Mountainwatch | The Grasshopper
The Current Situation
We are in the middle of June and it’s not long until the New Zealand ski season is in full swing with many resorts set to open just before the start of July. We have seen an intriguing start to the New Zealand winter with an early storm dumping big snow totals in Canterbury, but the Southern Lakes region has been left feeling like it has missed out.
The snow bearing systems we have seen so far have tended to be approaching from the southeast which favoursthe Canterbury region. Mt Hutt has already seen a few 20cm+ powder days on top of the early season dump that was reported to produce four-metre pockets in wind blown areas. It is because of this orientation that we haven’t seen significant totals in the Southern Lakes, but in the short term there is some snow on the way over the next week with snow expected all over the South Island Friday and late Sunday.
Precipitation on Friday approaches from the northwest hitting the west coast of the South Island while the falls predicted over the end of the week are set to come from the northwest initially, then the southwest. Predictions vary as Friday could produce some significant rain. The image below shows the 10-day snow accumulations in cm for the ECMWF model.
On the seasonal scale, a month on from my last outlook not much has changed with Mother Nature keeping her cards close to her chest. Forecasts are still calling for warmer than average temperatures and average precipitation over winter.
The state of the drivers remains similar with a neutral ENSO predicted for winter and a neutral IOD to accompany it. The negative swing in the IOD later in the season is looking increasingly likely which may promote more available moisture to fall as snow, provided the temperature is cold enough.
The latest NIWA temperature outlook for winter is slightly worse since we last spoke, especially for the South Island. Following on from this NIWA also predicts that precipitation will be normal or below for the entire South Island. Above average temperatures expected in all but the very north of the of the South Island does not bode well for snow resorts, but as we have already seen it does not rule out large snowstorms. However, it may mean that we may see warmer temperatures in between storm cycles. We just need to avoid these warm temperatures during storm cycles allowing temperatures to be cold enough to allow precipitation to fall as snow.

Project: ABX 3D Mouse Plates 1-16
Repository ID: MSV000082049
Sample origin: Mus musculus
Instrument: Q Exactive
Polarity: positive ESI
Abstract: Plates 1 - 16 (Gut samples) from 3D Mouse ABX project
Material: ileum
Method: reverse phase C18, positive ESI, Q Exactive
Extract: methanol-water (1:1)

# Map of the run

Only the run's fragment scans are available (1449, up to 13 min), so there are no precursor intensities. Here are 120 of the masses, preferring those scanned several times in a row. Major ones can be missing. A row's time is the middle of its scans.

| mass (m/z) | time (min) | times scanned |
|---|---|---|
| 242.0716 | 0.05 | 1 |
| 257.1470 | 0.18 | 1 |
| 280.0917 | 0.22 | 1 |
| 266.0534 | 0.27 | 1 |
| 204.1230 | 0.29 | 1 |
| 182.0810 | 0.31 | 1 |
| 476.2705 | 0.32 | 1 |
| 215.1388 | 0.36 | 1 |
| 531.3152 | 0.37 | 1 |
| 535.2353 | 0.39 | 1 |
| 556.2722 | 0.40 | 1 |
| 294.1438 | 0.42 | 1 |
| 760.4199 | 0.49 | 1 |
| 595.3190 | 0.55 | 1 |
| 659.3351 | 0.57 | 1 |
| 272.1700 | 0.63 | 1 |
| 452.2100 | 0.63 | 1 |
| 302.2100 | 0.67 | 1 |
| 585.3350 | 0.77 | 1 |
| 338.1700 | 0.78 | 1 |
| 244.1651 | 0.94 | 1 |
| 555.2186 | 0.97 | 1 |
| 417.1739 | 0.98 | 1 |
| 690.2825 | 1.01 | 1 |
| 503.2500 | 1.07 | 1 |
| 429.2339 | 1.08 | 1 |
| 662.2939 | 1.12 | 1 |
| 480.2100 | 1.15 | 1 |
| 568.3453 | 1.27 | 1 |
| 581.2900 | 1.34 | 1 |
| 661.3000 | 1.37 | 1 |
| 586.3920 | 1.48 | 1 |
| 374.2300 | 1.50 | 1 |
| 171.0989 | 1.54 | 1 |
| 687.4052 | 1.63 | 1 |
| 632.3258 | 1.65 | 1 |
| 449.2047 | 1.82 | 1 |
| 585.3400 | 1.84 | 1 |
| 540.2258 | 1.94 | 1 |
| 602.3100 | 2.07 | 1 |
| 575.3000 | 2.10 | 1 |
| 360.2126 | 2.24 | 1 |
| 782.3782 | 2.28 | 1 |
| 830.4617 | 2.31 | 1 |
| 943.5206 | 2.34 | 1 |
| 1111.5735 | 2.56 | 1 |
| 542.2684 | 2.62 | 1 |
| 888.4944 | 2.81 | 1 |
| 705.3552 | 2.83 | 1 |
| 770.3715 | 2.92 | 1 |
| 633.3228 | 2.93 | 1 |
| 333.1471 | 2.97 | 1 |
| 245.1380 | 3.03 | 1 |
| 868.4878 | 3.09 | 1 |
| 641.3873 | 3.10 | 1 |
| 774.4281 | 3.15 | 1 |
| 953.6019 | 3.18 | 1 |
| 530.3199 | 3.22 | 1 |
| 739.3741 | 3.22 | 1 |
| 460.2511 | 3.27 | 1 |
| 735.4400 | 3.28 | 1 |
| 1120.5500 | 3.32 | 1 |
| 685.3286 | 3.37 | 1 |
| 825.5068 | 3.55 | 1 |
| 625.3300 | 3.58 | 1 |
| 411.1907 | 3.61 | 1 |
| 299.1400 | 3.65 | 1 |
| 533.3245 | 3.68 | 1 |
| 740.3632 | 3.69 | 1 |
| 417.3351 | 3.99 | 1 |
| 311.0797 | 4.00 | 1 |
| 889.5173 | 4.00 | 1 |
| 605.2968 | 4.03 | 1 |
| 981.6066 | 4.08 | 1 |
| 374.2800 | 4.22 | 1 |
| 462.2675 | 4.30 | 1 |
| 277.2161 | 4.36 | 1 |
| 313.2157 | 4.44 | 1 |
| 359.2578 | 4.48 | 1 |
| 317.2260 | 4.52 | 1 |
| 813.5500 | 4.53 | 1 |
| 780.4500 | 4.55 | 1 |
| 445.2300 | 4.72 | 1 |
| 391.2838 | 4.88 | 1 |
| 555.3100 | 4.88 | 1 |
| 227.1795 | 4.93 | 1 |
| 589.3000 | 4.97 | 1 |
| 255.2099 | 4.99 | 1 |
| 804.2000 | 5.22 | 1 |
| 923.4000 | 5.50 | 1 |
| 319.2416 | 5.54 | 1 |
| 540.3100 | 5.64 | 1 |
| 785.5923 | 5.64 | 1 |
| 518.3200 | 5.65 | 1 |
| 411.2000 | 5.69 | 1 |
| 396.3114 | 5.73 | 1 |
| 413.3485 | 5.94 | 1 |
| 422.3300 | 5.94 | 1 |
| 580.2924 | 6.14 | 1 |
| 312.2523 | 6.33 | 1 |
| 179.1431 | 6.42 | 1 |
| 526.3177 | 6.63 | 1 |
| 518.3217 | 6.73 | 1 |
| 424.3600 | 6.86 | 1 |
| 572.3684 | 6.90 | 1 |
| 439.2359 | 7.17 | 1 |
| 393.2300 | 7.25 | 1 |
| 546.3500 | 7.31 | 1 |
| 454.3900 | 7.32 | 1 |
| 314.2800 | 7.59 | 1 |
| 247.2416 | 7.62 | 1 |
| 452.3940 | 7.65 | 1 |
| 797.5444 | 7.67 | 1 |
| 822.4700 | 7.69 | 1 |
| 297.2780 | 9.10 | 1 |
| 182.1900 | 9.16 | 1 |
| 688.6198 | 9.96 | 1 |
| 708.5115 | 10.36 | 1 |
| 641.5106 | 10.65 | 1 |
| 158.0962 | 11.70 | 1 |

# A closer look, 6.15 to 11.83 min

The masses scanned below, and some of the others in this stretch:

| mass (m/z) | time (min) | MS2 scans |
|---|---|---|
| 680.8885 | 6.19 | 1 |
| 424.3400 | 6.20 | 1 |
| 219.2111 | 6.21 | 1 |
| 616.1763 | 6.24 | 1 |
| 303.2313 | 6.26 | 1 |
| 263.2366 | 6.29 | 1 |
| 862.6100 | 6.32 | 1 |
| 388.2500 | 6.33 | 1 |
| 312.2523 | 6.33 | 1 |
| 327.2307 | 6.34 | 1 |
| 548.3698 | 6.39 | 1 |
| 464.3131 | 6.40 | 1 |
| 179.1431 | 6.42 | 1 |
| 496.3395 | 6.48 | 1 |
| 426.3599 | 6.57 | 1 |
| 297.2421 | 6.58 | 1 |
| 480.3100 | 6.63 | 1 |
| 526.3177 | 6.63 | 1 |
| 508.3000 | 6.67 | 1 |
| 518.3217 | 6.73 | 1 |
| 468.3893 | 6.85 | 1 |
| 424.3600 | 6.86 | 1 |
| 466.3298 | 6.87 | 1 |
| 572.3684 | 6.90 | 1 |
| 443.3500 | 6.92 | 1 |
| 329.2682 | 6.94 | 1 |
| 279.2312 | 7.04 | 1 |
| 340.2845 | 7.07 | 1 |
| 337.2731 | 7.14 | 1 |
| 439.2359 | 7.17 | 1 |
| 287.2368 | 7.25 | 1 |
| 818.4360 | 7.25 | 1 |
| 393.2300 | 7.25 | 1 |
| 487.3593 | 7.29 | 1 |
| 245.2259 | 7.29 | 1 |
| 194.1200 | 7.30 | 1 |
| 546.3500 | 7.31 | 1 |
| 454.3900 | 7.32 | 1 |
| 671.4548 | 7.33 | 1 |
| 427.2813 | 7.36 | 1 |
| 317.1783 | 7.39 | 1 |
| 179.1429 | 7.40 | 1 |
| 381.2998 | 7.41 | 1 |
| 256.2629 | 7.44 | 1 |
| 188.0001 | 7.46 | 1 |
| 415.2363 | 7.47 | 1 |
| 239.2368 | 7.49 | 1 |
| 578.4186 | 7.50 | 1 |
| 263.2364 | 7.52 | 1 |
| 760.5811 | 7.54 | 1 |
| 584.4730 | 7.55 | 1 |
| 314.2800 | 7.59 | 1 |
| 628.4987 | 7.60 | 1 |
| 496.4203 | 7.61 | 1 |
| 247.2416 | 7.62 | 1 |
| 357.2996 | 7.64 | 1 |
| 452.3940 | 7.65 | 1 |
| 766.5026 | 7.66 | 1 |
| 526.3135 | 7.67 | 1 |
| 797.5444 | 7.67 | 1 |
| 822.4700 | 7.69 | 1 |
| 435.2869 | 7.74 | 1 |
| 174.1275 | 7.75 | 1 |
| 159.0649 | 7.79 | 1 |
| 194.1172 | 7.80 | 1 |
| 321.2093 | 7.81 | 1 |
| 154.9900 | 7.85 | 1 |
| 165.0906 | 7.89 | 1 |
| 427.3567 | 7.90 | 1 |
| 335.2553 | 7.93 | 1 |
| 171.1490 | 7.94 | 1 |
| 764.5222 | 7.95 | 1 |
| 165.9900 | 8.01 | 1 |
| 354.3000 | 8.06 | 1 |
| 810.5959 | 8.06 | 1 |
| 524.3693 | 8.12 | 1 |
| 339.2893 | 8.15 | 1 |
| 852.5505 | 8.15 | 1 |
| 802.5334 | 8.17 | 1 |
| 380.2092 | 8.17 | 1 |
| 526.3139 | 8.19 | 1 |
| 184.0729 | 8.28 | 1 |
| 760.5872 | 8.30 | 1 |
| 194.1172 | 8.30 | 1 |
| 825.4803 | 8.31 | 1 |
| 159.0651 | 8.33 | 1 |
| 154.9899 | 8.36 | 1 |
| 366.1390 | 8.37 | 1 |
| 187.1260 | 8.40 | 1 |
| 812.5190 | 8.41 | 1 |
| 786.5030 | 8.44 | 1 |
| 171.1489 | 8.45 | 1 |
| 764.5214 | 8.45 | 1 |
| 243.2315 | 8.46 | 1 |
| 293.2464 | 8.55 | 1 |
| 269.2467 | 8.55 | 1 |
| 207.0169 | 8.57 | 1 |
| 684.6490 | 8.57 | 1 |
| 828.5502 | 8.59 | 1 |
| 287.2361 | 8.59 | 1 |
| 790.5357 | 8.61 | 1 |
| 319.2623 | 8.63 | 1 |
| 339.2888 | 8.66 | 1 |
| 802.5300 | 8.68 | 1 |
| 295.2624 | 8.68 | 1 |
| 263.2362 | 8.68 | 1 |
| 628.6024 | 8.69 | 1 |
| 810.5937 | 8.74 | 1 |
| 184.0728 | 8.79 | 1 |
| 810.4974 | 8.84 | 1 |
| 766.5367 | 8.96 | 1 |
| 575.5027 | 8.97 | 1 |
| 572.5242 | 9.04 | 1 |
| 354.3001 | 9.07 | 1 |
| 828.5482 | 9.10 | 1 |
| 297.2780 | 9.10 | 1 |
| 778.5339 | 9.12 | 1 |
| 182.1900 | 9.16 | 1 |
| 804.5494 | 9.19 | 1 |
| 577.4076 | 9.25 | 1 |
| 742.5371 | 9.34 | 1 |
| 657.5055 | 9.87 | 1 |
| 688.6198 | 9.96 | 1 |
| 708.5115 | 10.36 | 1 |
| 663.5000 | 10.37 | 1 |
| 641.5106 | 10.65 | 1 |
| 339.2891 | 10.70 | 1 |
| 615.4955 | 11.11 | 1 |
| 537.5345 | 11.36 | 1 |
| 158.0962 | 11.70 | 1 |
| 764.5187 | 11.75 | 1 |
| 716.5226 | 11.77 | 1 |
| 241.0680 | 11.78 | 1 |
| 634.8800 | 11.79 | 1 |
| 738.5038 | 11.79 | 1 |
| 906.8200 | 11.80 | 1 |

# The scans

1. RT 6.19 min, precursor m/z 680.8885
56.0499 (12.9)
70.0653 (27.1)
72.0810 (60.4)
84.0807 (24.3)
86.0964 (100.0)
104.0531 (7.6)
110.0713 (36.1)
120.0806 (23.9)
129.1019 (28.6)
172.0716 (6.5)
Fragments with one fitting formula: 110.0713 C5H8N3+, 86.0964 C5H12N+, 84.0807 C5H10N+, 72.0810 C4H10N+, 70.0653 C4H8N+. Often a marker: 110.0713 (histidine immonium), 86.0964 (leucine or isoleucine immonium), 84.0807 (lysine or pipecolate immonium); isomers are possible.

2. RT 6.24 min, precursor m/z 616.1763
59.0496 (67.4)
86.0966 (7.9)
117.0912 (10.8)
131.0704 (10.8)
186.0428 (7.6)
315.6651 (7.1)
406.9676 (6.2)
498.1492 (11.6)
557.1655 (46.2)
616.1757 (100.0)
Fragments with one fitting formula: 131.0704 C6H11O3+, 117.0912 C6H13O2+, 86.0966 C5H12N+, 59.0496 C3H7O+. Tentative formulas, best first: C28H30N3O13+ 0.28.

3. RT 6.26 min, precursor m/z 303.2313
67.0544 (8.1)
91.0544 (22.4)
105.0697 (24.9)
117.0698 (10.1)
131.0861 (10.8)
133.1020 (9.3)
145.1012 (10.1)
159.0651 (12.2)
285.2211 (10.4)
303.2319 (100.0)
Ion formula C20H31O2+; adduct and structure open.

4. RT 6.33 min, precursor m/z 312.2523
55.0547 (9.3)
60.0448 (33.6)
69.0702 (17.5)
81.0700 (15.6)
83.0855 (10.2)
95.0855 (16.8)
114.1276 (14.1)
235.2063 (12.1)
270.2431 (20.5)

Seasonal forecasts for mean sea level pressure from multiple notable global models are suggesting high pressure encompassing the entire country for the winter. This is noticeably different from the last outlook seen on the left in the figure below. Of the models featured the consensus is high pressure over the country and to the north which promotes more fine, sunny weather and lines up with the forecast of warmer than average temperatures.
Although regions of high pressure covering the country may give us flashbacks to last year don’t lose hope. The winter is just beginning and with some snow on the way to welcome the opening of many resorts we can’t be that upset.
Wrapping up, it’s still relatively early days and although we might like a little more already on the ground it’s not time to panic just yet. My outlook is still for an average to below average winter there is still plenty left to play out. Get out there this weekend and if it is your first chance enjoy the opening weekend. For more specific short-term info about this weekend check out my New Zealand forecasts.
That’s all from me folks. If you’ve got a different theory on what’s going to happen this winter, or just want to provide feedback, then please hit me up on the discussion below. Or you can follow me on Facebook.